June isn’t really a big month for fly angling. However, bream can still be caught on bread flies and small pink Crazy Charlies, and the bass are only a matter of weeks, or maybe even days, away from schooling up in the southern Queensland impoundments.
Even though there are still options around the catch rates are down, so I see the onset of winter as a prime time to have a very close look at tackle and make some necessary repairs and modifications. This little case study might explain why.
I was thinking of using a 10# weight forward floating line for my annual winter snapper on fly quest. In preparing the gear I peeled a bit of fly line off the big Snowbee reel, which had seen some serious barra fishing through summer.
The fly line didn't look dirty but a clean damp cloth run along the last few metres of the line certainly revealed it was far from clean – pretty filthy in fact. A few rubs along the line with the cleaning pad supplied with the Scientific Anglers Fly Line dressing kit removed a lot of the gunk and then a clean soft rag with some of the special Scientific Angler cleaning fluid was passed up and down the line from back to front a few times to further clean, smooth, and at the same time remove any twists from the line. I then allowed it to dry in the shade for a short while before winding it back on the reel. And what a difference I noted with a couple of casts, it was clean and felt very slick.
The above procedure is fine for a line that might be kept in use from time to time through winter, but what is the best procedure for fly lines that are not going to see use for some time?
A thorough clean and dry is the move and then, after removing any fine sections of leader tippet, I simply put the fly lines onto a wide spool I obtained from a local electrical retailer. The spool, being much larger than the fly reel, will allow the fly line to be stored in a situation where it's not being cramped or confined and thus retain an annoying memory, which can happen if it's left on the reel unused for months at a time.
Taking a look at some of the other heavy-duty 10# or 11# lines, I noted that some of the braided loops connecting the fly line and leader or backing to fly line were in need of repair. Attention to these is very important as a failure with a good fish on is nothing short of tragic given that big fish just don't come around often enough. Well, not for me anyway!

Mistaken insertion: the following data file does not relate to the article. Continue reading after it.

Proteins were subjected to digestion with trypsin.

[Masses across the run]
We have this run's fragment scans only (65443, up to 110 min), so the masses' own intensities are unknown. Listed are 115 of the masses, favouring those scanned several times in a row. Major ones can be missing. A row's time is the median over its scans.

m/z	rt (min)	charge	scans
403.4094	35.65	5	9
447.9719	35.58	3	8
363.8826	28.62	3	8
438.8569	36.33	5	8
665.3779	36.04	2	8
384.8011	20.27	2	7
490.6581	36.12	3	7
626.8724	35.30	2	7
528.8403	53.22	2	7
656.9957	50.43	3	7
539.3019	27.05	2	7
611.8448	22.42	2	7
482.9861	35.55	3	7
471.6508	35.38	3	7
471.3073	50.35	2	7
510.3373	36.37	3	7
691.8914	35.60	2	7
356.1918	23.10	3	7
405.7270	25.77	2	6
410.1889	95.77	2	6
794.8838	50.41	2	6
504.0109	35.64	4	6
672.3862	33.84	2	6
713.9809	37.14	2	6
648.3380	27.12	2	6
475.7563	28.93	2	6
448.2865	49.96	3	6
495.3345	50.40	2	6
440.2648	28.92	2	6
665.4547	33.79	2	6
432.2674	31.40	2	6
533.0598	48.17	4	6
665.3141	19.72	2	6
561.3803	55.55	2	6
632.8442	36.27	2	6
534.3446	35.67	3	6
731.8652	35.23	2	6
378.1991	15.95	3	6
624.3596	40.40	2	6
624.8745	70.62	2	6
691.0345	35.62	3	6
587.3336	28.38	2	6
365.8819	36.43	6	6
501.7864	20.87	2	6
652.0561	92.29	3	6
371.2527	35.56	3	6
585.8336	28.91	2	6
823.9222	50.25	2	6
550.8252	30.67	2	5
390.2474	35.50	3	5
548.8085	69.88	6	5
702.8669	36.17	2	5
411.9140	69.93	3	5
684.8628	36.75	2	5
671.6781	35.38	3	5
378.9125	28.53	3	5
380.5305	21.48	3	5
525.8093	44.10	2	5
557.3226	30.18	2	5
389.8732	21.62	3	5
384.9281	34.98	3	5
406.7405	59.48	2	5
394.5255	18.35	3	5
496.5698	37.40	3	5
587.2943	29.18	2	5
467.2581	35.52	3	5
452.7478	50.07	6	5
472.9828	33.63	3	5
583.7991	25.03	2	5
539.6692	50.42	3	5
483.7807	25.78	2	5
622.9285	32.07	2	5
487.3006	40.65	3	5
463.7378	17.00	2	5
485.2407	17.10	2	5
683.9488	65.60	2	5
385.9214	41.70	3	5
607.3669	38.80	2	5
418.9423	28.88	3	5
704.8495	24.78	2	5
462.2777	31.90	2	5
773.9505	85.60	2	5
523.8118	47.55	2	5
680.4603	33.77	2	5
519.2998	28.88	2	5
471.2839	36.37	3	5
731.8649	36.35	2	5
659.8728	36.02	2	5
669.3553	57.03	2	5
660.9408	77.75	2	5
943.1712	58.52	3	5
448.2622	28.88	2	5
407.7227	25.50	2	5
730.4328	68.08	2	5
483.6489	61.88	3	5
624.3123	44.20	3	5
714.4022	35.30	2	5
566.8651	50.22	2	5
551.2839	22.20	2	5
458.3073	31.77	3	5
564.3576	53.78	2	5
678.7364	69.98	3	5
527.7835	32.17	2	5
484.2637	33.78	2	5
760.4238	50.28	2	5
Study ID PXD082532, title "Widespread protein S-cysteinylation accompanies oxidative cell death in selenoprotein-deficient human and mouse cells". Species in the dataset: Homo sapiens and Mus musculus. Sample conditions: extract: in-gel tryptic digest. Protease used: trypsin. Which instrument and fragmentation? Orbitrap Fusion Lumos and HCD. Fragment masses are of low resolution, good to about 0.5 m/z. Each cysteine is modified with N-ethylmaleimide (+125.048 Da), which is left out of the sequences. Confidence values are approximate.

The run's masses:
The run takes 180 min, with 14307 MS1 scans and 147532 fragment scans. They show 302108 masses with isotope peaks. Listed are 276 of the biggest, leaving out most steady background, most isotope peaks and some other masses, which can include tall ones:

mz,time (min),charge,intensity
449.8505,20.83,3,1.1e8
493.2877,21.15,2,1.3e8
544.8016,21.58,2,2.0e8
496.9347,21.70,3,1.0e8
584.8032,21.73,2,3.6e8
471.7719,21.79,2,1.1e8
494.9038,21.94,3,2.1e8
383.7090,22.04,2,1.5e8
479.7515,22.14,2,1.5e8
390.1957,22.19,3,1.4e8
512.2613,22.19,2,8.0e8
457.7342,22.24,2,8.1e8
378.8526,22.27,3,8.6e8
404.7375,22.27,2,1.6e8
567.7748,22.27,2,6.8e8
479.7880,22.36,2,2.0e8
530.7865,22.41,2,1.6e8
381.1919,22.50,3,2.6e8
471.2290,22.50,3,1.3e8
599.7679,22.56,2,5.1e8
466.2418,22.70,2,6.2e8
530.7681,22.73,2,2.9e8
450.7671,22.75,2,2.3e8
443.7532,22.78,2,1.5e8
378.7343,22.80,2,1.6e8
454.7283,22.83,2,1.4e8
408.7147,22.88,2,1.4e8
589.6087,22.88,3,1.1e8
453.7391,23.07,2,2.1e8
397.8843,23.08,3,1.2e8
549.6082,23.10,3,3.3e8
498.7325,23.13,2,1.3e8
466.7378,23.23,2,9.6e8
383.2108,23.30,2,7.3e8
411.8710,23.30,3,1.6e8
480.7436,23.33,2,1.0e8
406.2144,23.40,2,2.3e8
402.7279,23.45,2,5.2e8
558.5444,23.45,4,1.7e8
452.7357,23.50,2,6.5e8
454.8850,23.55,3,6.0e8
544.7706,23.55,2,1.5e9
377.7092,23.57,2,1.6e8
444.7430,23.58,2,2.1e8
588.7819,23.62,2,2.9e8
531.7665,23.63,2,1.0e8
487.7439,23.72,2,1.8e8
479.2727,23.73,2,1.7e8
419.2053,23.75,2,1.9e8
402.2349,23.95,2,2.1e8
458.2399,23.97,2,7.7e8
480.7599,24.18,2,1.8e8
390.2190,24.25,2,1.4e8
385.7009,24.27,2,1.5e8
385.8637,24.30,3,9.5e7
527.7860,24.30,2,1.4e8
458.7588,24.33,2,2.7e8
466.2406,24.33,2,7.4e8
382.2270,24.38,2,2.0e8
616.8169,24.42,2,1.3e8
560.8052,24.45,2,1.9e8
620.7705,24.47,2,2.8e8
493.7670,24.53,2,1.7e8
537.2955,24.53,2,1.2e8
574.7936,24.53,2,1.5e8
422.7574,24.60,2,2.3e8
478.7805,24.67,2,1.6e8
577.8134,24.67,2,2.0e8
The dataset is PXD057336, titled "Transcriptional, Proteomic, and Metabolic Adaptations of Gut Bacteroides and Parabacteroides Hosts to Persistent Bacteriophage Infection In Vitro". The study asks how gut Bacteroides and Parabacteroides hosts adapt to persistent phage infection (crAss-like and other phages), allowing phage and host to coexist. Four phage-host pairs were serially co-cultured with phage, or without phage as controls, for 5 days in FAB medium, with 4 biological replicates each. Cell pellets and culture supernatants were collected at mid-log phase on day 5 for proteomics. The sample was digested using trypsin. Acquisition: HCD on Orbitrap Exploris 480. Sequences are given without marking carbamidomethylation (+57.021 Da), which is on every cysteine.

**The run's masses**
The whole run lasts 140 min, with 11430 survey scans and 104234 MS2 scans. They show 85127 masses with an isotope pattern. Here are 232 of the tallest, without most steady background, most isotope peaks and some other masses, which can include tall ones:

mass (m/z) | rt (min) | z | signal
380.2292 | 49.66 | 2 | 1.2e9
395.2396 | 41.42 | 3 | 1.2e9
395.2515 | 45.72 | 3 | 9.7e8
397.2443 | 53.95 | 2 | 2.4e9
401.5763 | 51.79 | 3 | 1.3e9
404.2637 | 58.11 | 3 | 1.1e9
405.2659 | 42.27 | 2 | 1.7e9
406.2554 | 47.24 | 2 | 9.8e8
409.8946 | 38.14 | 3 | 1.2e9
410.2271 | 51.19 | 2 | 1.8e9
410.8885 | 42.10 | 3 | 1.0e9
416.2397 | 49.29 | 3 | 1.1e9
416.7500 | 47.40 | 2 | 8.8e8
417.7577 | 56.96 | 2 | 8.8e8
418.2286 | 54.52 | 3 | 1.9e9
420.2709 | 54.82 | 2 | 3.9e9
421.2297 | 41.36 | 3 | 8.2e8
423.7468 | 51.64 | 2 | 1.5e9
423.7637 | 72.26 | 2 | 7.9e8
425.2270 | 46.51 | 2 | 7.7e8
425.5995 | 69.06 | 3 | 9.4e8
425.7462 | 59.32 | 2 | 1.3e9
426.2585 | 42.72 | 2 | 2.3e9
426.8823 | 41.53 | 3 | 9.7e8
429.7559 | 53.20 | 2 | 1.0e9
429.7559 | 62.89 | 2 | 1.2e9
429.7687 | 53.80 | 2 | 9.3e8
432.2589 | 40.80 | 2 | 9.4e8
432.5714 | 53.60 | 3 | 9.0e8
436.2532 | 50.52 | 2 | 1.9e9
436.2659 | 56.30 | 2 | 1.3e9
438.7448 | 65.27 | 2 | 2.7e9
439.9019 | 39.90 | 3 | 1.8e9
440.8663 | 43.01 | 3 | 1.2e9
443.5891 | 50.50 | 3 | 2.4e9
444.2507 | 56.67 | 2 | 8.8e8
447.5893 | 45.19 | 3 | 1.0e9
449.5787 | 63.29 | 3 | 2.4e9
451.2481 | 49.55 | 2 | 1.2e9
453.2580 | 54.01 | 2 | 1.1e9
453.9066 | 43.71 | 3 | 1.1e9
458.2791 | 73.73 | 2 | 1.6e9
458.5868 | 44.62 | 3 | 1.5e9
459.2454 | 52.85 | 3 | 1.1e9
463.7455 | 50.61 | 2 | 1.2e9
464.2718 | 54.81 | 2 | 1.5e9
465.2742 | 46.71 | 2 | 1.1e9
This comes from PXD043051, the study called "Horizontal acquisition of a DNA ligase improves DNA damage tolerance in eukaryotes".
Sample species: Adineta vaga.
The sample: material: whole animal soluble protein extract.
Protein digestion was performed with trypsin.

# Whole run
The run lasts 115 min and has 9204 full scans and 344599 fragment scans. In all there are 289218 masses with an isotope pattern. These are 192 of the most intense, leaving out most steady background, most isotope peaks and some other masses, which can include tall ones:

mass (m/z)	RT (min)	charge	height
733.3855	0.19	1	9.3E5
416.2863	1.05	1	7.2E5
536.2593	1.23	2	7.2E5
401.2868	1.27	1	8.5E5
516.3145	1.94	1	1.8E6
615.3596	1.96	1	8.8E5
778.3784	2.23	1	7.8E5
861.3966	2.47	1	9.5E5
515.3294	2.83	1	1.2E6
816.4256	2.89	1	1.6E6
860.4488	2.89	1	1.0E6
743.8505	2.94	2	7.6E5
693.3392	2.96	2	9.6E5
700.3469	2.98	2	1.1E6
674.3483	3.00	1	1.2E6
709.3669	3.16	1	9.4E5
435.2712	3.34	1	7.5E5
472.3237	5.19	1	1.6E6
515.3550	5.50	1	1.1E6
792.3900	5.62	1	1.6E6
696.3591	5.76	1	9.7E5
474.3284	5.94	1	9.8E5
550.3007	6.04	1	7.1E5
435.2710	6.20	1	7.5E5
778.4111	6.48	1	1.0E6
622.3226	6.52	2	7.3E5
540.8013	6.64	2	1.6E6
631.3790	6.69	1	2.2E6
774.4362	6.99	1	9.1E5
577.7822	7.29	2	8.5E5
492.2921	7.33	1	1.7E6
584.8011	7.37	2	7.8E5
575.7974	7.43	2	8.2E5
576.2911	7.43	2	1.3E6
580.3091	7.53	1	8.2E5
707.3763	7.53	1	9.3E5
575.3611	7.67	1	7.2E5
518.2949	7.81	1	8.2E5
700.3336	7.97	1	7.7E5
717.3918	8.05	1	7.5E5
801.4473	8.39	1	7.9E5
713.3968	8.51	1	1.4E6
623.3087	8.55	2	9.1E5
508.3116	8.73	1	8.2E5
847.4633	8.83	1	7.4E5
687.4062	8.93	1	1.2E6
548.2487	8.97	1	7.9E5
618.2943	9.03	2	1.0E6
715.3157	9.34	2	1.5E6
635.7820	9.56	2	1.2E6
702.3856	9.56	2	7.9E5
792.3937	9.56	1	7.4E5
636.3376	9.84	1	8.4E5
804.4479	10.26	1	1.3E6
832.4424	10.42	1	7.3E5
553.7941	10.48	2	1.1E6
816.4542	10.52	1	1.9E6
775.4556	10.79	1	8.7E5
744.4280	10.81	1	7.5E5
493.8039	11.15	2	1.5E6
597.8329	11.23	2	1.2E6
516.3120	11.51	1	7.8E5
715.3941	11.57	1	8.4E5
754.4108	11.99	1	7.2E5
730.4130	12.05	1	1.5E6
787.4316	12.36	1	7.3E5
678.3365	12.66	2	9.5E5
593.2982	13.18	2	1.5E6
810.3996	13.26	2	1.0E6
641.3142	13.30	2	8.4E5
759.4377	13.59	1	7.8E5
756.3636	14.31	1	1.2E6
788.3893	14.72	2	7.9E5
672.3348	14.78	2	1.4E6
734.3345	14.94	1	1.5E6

But, when fishing is really full on it's easy to overlook or take for granted these important connections and I'd be as guilty as the next person in this regard. “She'll be right” – it's the old time proven catch cry, usually followed by “what went wrong?”
If a binding is looking a bit frayed then it's time to either remove it or go over it again with more tying thread, complete with a neat whip finish at the end of the dressing and then apply a couple of coats of nail varnish for good measure.
Then it's time for the test; if a repair is necessary once the varnish has dried the idea is to take hold of the leader butt or backing (past the loop) in one hand, grab the fly line in the other and maintain a steady strain for a few seconds to see how strong the join is. If it survives this test then you can have confidence in the set up. I'd do the same with a connection that might not have needed repair but was a bit on the old side just to ensure that things stay put. Far better it breaks at home than on the water.
A close look at all knots and joins in leaders is also a good idea. It pays to understand that the tippet section of any leader is likely to be greatly weakened through exposure to UV rays and water. Both tend to rot the material, even fluorocarbon. My advice is to cut the tippet off and tie on another one when it's time to use the gear again.
Reels are not exempt from service either, particularly if they have had saltwater use. I always meticulously wash my reels down after use in the boat but do find that time spent pulling them apart to re-grease spindles, clean drags and remove what could be called 'gunk' from internal workings is time very well spent. Just don't go overboard with this business and slap cleaning fluid into drag washers and such.
A wipe with tissues dampened with a little Metho or Isocol will take care of frames and spindles just fine, while the drag washers should be cleaned gently only with tissue, little or no solvents unless the manufacturer recommends it.
A tiny application of reel grease will see the reel good as new and ready for storage or even more work. Look after the gear and it will look after you.Reads: 1428